History helped Cardinals GM Keim fall in love with Kyler Murray
TEMPE, Ariz. — Cardinals general manager Steve Keim spent some time Thursday night backing up his big decision by spelling out research.
In the past three seasons, Keim found that 19 starting quarterbacks missed at least three games. Of those 19 players, 14 of their teams missed the postseason.
Arizona didn’t need to pull a sales job to back their selection of Kyler Murray with the No. 1 pick, making it a rare consecutive NFL Draft of a team taking a quarterback in the first round. It’s a risky proposition any way it’s examined.
Keim knows the weight of this draft anyway.
After trading up to take Josh Rosen as the potential franchise quarterback at No. 10 last season, selecting Murray this year might be a waving of the white flag on his 2018 first-round choice. But at the end of the day, the Cardinals felt they couldn’t not take Murray.
“Just approaching the NFL Draft, I wanted to be organic,” Keim said. “The way I looked at it was — I don’t want to lie to you, I was reluctant. I did not want to watch the tape, I didn’t want to fall in love with the player.”
He couldn’t take his eyes off the tape.
Keim did end up falling for Murray, who at Oklahoma threw for 4,361 yards and 42 scores while rushing for 1,001 yards and 12 more touchdowns on way to a Heisman.
“I’ve been doing this over 20 years. I’ve seen guys who have thrown it like him. I’ve seen guys who have run it like him,” the GM said. “But I can tell you that I haven’t seen anybody that can do the combination that he brings to the table: the ability to throw the football with timing, accuracy and touch, and to be able to run the football, extend plays and create outside of the pocket.”
The tone coming from Keim and first-year Cardinals coach Kliff Kingsbury all but said out loud that Murray is the franchise face, not Rosen. Arizona isn’t going to trade Rosen for pennies on the dollar, however, and it at least views quarterback depth as valuable.
Keim admitted the Cardinals took calls for Rosen but said he wasn’t going to let a good quarterback walk.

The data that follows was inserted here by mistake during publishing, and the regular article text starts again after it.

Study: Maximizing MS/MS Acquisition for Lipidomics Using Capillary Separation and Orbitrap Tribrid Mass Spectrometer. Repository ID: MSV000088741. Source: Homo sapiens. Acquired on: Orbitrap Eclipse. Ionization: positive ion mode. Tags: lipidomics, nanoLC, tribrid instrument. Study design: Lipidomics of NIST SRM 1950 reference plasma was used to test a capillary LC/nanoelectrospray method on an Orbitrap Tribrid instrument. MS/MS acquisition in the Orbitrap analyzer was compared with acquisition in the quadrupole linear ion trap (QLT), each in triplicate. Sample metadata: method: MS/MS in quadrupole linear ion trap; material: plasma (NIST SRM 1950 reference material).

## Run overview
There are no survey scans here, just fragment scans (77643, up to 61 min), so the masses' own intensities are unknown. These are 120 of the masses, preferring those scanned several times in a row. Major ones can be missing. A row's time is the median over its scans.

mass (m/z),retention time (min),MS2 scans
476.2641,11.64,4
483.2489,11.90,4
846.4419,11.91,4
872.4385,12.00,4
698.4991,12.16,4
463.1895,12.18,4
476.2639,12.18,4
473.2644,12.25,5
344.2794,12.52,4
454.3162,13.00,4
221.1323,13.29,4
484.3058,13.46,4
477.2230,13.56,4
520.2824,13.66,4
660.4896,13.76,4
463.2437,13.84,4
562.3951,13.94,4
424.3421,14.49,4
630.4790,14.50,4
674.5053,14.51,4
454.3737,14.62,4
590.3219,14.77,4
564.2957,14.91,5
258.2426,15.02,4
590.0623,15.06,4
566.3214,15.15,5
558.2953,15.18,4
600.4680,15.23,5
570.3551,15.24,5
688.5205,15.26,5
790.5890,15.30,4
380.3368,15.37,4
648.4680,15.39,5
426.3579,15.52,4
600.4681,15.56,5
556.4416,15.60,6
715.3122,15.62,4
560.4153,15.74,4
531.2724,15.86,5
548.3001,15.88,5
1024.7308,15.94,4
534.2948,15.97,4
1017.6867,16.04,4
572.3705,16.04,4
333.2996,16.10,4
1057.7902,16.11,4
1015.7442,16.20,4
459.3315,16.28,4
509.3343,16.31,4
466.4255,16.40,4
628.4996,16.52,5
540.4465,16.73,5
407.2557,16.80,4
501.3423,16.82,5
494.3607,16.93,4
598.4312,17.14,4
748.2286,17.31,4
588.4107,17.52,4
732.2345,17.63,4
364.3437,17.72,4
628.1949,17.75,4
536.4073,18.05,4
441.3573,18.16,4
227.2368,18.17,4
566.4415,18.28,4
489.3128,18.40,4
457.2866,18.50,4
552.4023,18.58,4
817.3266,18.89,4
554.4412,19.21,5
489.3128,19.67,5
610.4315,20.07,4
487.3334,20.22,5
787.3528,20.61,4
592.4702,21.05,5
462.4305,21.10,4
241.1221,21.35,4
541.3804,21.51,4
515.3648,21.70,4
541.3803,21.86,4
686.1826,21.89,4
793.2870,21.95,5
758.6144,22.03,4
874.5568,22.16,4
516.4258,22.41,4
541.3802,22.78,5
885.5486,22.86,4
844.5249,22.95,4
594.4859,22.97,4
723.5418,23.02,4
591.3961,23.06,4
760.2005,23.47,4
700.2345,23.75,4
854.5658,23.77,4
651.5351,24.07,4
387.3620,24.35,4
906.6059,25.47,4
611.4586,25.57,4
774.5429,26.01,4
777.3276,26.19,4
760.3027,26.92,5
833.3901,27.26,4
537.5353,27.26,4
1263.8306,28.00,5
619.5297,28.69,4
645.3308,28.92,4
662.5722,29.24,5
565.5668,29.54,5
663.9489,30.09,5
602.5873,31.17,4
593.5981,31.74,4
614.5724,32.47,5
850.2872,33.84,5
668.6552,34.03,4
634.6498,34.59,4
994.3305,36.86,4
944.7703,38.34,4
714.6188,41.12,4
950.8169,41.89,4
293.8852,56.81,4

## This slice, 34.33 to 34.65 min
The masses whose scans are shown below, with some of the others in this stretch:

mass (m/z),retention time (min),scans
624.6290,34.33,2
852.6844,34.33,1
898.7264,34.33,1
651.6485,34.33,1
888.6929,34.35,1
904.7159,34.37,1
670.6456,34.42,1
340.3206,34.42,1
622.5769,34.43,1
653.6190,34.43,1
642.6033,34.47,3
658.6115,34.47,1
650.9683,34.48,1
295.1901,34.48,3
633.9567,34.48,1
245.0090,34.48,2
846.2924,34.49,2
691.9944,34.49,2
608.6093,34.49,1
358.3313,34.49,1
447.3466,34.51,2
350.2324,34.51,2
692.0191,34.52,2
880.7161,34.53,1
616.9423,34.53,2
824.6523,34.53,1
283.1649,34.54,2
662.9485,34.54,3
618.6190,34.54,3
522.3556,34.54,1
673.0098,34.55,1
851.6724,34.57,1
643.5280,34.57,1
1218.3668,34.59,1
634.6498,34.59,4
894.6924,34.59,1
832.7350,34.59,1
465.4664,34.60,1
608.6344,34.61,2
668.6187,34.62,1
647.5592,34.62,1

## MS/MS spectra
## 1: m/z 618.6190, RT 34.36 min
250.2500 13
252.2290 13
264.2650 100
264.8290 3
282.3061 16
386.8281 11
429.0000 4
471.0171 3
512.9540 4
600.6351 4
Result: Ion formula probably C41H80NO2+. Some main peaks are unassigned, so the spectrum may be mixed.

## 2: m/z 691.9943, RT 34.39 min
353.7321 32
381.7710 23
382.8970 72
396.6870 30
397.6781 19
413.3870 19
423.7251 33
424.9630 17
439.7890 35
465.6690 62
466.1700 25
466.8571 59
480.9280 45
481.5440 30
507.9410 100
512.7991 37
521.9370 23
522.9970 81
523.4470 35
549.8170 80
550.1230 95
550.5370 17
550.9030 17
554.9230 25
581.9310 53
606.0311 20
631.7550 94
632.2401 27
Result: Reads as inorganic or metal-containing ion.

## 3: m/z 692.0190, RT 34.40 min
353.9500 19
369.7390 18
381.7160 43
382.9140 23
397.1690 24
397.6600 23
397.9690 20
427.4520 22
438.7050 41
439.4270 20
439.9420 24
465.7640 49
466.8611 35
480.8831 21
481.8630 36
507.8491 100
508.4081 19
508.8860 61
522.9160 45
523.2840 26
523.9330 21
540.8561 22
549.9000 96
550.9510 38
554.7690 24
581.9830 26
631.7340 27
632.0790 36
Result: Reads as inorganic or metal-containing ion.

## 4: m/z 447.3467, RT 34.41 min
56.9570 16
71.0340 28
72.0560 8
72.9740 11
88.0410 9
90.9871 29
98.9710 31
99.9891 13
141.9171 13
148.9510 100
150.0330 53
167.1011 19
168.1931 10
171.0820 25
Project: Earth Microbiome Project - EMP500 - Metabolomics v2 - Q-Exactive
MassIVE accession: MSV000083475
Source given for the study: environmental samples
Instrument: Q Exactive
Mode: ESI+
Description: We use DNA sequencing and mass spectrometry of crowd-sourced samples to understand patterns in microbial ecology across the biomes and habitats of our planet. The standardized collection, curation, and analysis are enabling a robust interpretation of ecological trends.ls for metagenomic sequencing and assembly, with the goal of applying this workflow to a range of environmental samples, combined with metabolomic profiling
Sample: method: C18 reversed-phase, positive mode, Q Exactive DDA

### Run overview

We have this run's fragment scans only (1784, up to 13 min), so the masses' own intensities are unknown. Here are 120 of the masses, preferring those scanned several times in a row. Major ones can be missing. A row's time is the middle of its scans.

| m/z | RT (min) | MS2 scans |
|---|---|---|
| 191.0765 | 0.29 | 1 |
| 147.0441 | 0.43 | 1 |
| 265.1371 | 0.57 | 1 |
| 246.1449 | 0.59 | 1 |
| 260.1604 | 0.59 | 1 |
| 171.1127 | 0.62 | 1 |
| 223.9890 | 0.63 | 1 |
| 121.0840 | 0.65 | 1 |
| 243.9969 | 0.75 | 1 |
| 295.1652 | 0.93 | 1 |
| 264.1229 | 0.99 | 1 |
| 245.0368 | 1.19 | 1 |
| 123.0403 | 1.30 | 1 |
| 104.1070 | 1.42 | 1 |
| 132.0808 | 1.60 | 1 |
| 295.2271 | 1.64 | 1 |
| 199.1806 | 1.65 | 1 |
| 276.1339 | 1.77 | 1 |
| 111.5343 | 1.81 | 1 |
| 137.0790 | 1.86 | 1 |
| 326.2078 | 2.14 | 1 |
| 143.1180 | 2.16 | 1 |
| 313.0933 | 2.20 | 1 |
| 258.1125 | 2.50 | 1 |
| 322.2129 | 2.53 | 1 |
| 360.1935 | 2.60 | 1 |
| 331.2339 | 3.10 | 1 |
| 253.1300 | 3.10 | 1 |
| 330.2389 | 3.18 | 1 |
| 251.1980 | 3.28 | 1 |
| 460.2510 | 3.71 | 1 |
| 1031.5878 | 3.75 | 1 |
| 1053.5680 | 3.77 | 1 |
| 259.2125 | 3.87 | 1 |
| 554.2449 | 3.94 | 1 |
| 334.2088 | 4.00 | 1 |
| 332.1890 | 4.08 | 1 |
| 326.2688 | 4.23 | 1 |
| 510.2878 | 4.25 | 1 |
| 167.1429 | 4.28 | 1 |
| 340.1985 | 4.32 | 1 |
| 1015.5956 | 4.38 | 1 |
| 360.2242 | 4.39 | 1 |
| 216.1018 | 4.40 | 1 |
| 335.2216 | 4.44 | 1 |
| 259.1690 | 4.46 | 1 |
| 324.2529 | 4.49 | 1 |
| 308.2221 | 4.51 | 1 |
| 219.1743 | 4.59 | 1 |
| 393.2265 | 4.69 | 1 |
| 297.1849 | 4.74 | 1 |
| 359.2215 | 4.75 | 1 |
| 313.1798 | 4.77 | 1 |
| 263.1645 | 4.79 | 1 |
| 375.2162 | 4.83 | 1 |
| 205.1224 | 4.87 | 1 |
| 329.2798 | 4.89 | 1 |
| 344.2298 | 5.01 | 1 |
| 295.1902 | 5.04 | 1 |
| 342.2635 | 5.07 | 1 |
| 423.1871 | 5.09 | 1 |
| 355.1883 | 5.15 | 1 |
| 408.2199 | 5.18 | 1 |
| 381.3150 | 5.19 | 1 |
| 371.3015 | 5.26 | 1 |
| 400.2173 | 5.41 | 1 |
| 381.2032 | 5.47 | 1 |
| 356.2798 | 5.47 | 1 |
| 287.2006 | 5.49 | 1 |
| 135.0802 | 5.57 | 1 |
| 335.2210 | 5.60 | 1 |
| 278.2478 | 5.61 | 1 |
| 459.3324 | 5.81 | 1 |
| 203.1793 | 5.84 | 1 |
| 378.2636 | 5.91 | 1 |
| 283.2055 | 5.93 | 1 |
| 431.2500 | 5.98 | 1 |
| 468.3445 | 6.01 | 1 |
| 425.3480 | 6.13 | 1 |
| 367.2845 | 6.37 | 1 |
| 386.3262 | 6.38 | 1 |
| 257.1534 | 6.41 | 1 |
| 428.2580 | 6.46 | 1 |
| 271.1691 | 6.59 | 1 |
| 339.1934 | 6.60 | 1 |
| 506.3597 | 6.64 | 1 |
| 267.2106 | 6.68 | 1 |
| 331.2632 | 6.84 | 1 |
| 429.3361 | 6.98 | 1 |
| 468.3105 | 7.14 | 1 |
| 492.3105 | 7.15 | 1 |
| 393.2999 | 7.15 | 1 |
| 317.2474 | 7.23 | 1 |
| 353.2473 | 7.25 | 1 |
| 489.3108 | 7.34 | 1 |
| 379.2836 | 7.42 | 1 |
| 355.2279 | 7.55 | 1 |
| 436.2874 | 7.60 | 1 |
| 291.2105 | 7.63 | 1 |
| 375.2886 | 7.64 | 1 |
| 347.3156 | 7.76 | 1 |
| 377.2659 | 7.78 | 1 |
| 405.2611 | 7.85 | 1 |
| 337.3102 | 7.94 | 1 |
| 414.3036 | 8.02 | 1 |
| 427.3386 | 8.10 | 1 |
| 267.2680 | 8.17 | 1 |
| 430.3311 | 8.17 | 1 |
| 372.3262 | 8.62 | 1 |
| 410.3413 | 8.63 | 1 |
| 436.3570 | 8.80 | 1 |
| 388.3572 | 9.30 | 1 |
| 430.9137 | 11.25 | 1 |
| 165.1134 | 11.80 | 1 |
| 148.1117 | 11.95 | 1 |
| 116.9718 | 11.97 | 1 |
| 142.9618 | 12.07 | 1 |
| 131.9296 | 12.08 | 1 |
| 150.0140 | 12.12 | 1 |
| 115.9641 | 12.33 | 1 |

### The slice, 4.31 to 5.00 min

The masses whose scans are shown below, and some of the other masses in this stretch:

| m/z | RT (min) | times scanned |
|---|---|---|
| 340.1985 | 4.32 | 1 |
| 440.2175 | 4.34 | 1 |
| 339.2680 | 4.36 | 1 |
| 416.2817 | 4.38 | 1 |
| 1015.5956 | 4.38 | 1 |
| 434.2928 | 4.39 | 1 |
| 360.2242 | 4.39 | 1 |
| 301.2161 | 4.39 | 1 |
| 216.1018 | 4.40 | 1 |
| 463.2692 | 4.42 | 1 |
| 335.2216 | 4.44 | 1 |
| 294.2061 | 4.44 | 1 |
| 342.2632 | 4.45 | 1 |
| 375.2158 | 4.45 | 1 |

Kingsbury deflected a question about whether Murray is the presumed starting quarterback, adding that he spoke to Rosen on the phone about Arizona’s decision before the draft.
By the end of the first round, Rosen remained on Arizona’s roster. Maybe it stays that way, maybe not.
“For me, my job is to come in every day and work hard and get better each and every day to do what I can to make this team better,” Murray said. “I knew Josh in high school. Me and him were cool, we got along really well. Us being teammates now, I can’t control anything but going in and working hard.”
Maybe Keim really believes that there can never be enough quarterback depth. There’s reason to believe it.
He has a haunting personal experience that would make carrying two young signal-callers and veteran Brett Hundley a believable proposition.
Remember 2014, when Arizona bulled its way through the regular season to an 8-1 start before quarterback Carson Palmer went down? The Cardinals were 11-3 by the time backup Drew Stanton suffered his own season-ending injury, leaving Ryan Lindley to lose the last two regular-season games and the NFC Wild Card game against the Carolina Panthers.
Keim cited history again in comparing his quarterback-heavy drafting to former Green Bay Packers GM Ron Wolf, who in 1992 traded a first-round pick for a young Falcons quarterback named Brett Favre after Favre’s rookie season in which he threw four incomplete passes.
In more recent history, Keim saw the success from the Seattle Seahawks under quarterback Russell Wilson, who this offseason earned an extension to become the highest-paid NFL player.
Keim was unafraid to make the comparison to the sub-6-foot Murray.
“(Murray) was the funnest guy I watched on tape. If I wrote ‘wow’ a hundred times, that probably wasn’t enough,” Keim said. “And today’s day and age, you have to extend with your feet and make plays out of the pocket, and (I) certainly have gotten tired of facing a guy that has similar skills over and and over, and unfortunately usually on the losing end of it.”
The Cardinals can only hope past history and past personal experience hasn’t skewed Keim’s perspective into compounding past mistakes.